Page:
What is a PUP? PUPs are Potentially Unwanted Programs on your computers without your consent. PUPs include spyware, adware and dialers which are often downloaded along with a program that a user intentionally wants. PUP term was created by McAfee, and note that these are different from other types of malware like Trojans, Viruses and worms.
Potentially unwanted programs
PUPs are undesirable programs or applications that, in computer jargon, are frequently downloaded as part of other software that you have downloaded. It can be challenging to spot a PUP because they are frequently concealed, but knowing how is crucial. Using a software cleanup tool can also help you find and eliminate PUPs, saving you time and ensuring that your device is always clean.
Why are they different? Simply put, users have a clear idea that they don’t want the other type of malware on their computers but not really sure about PUPs.
A PUP can easily be downloaded. A file or program on a file-sharing network may contain a link to a website where you may download software. Bundled downloads—in which the main download or installation file is wrapped up with extra files that are PUPs—can be found in downloads from third-party websites.
When you agree to the download, buried in the fine print is an agreement to download the whole package, including the PUPs. While PUPs need to be listed in the download agreement, they’re often listed behind pre-checked boxes or hidden deep in the end-user license agreement (EULA).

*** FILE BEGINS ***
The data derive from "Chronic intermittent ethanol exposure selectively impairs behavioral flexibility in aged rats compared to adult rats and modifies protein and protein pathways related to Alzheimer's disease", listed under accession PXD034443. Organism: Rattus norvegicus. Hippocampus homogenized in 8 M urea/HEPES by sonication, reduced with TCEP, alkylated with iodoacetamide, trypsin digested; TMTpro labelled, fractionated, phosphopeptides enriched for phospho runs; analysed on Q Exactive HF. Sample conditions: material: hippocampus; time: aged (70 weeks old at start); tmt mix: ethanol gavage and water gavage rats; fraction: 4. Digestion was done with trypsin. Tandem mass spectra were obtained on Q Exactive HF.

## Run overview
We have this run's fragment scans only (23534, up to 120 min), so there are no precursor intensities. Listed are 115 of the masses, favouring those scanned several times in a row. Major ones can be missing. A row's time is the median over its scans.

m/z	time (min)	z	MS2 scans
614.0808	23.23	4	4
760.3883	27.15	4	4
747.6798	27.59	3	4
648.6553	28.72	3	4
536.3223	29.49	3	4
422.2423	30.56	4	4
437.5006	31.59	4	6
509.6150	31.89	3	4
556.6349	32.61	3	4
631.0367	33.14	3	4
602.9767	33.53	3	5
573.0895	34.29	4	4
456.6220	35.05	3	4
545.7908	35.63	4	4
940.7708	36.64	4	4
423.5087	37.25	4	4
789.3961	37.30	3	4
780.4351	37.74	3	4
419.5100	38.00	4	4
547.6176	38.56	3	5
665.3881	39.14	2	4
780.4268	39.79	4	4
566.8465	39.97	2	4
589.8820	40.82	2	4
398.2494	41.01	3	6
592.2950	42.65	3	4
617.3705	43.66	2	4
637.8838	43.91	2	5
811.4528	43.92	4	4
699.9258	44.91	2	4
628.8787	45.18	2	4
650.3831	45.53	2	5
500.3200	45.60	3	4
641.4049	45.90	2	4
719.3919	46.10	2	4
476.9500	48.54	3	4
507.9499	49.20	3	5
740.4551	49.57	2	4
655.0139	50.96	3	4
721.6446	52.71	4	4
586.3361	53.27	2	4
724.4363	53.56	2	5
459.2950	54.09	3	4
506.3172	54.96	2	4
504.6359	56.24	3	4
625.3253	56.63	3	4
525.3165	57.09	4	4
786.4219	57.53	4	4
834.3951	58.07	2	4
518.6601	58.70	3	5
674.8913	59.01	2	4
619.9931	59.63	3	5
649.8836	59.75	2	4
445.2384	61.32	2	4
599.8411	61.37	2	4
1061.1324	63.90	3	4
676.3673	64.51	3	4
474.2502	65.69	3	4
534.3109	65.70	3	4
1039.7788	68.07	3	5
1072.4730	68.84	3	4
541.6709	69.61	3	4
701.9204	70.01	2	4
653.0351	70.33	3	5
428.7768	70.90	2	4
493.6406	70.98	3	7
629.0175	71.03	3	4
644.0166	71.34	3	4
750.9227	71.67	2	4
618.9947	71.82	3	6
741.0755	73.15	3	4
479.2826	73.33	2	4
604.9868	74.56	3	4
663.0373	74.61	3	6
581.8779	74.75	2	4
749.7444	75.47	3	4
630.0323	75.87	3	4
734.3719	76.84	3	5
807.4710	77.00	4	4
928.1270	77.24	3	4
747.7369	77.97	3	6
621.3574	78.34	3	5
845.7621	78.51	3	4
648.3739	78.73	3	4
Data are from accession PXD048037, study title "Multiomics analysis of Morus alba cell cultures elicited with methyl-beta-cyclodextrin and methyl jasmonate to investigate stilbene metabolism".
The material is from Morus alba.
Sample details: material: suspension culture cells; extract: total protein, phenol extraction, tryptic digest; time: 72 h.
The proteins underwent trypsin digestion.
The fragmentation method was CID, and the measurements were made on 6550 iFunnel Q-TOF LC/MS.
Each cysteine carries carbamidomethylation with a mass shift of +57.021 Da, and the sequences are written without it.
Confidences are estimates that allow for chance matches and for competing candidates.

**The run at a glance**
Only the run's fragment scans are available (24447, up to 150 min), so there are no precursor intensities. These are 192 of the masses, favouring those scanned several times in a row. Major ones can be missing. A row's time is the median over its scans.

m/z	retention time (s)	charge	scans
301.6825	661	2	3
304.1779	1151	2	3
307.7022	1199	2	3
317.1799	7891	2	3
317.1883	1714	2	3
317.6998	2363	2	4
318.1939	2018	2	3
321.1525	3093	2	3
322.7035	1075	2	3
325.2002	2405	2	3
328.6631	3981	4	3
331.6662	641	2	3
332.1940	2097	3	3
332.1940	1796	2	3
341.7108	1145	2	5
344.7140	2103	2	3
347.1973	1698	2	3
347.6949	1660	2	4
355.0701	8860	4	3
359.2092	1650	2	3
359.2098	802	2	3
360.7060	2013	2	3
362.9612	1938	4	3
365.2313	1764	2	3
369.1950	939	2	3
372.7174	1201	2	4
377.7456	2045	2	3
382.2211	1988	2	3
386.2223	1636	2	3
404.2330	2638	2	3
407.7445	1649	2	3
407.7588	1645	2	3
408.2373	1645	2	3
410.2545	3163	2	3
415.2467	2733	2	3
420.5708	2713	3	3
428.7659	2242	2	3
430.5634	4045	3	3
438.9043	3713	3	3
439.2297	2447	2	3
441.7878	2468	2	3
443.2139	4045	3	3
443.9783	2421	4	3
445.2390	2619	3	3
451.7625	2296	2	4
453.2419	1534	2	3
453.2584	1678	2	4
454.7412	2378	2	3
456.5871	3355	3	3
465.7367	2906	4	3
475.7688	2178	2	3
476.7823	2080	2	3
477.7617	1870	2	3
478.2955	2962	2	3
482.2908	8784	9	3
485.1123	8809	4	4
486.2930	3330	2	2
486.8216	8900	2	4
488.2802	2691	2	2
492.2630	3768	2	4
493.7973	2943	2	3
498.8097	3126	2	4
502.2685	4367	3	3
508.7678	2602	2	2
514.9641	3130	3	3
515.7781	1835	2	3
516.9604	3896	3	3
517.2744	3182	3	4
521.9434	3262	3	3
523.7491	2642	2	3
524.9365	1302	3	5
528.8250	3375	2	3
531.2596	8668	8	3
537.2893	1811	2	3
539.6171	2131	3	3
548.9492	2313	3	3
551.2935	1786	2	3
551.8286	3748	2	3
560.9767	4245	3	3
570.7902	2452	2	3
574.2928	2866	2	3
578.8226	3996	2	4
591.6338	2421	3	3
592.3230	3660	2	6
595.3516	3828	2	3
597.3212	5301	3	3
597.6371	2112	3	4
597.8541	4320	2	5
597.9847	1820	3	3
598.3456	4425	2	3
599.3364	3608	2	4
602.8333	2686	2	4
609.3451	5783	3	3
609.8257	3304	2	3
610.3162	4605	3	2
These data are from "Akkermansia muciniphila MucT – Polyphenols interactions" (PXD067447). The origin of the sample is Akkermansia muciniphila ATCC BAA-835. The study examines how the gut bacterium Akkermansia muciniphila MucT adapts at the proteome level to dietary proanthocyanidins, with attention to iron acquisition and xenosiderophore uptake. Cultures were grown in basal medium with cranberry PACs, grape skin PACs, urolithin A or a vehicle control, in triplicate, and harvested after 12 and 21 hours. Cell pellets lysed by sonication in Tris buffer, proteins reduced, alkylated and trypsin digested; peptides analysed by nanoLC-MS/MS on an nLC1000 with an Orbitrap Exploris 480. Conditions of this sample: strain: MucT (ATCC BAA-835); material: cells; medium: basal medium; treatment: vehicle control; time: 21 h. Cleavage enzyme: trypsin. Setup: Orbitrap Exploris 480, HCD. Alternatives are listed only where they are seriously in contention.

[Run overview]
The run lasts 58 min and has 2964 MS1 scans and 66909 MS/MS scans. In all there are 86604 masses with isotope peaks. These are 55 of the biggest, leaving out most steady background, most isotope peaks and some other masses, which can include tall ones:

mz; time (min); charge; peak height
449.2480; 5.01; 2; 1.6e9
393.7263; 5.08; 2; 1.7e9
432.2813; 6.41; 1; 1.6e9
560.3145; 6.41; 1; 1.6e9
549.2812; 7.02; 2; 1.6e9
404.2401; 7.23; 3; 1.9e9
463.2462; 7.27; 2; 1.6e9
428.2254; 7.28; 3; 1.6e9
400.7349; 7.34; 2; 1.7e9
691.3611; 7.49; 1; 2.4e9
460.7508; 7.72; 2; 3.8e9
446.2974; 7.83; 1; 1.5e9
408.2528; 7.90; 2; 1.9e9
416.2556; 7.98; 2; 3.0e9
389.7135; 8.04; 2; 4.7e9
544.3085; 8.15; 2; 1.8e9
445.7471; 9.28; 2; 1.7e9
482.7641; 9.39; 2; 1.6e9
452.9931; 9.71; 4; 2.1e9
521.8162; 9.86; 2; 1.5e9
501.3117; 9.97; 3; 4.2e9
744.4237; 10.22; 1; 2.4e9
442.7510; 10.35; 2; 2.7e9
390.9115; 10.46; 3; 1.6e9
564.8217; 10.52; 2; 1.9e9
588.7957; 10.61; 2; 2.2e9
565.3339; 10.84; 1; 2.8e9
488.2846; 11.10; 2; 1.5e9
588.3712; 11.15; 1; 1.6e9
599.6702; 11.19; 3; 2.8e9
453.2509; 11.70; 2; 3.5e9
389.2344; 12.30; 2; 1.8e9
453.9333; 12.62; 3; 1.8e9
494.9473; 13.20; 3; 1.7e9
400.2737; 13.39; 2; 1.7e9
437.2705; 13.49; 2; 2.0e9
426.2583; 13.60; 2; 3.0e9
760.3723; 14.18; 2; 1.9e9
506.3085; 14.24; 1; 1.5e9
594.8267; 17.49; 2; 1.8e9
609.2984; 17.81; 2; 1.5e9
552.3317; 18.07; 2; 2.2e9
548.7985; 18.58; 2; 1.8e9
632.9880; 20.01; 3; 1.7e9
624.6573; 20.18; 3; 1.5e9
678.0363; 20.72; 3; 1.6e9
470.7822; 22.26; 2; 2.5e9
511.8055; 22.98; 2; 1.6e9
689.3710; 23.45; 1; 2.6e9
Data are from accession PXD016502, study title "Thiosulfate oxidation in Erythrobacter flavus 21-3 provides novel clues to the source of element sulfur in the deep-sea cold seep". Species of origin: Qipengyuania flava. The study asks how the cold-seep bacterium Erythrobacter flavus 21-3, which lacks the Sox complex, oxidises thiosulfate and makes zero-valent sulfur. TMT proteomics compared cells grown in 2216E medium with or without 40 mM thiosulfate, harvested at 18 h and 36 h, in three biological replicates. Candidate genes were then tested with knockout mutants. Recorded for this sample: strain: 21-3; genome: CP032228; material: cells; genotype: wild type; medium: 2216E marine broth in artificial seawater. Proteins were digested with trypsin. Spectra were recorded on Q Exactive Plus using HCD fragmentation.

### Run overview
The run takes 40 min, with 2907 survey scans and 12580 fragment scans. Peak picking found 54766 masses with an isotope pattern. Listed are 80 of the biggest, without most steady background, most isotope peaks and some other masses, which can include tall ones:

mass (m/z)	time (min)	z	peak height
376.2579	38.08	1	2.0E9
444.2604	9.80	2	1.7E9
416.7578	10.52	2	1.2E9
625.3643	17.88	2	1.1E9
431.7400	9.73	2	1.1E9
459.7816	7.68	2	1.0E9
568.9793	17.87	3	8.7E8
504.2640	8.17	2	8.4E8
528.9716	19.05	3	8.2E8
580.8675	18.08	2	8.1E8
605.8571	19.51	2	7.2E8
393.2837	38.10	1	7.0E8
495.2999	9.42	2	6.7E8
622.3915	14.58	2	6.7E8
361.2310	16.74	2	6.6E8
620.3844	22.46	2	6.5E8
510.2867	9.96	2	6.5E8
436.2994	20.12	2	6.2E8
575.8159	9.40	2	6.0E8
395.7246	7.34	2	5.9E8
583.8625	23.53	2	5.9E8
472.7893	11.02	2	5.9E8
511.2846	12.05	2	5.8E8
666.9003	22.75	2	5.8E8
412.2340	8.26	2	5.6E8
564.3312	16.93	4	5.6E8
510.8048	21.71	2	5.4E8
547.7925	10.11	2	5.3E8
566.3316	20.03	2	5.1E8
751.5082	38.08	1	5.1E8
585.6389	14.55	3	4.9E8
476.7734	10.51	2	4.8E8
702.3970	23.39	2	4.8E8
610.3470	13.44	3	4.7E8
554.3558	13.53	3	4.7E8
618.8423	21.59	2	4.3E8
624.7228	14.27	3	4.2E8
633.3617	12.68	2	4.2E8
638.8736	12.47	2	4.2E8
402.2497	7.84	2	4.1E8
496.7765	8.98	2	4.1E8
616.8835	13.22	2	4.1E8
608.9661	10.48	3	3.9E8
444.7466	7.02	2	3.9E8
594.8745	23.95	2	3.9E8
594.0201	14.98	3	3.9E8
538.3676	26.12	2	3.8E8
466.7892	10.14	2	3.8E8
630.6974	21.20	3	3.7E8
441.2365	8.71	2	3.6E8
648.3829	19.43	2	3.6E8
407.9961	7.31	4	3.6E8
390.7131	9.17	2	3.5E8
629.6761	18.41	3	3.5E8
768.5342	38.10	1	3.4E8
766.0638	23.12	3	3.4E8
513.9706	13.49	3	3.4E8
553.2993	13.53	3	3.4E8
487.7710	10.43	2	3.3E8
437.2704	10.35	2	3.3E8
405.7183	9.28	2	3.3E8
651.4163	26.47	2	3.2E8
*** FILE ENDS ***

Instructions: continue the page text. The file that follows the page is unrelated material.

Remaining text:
So should you remove the potentially unwanted programs? YES. Here are a few things these applications can do:
- Display tons of advertisements
- Slow your computer down
- Collect sensitive information
- Add toolbars on your browser
A bit of confusion might come to you as to why these are not viruses or Trojans (malware). The creators of these applications noted that since the information regarding these applications is included in the software installation agreement (No one really reads those now do we), they shouldn’t be called malware. So without us knowing this application settles down in our systems.
What makes an application a PUP?
To determine if a program is a PUP, security professionals put together a list of bad behaviors. The most obvious characteristics that identify PUPs include downloading without a clear opt-out method and intrusive advertising or unwanted web tracking. PUPs may be junk files or other bloatware. But they might also be adware or spyware in disguise, and they can compromise the security of your computer. Though some PUPs can be useful, most are not.
Checking for PUPs is an important step when installing downloads from third-party websites. Avoid express installation or quick download options, because these prevent you from opting out or deselecting PUPs. Instead, look for custom or advanced download options that let you see exactly what’s in the download package and uncheck any PUPs you don’t want to install.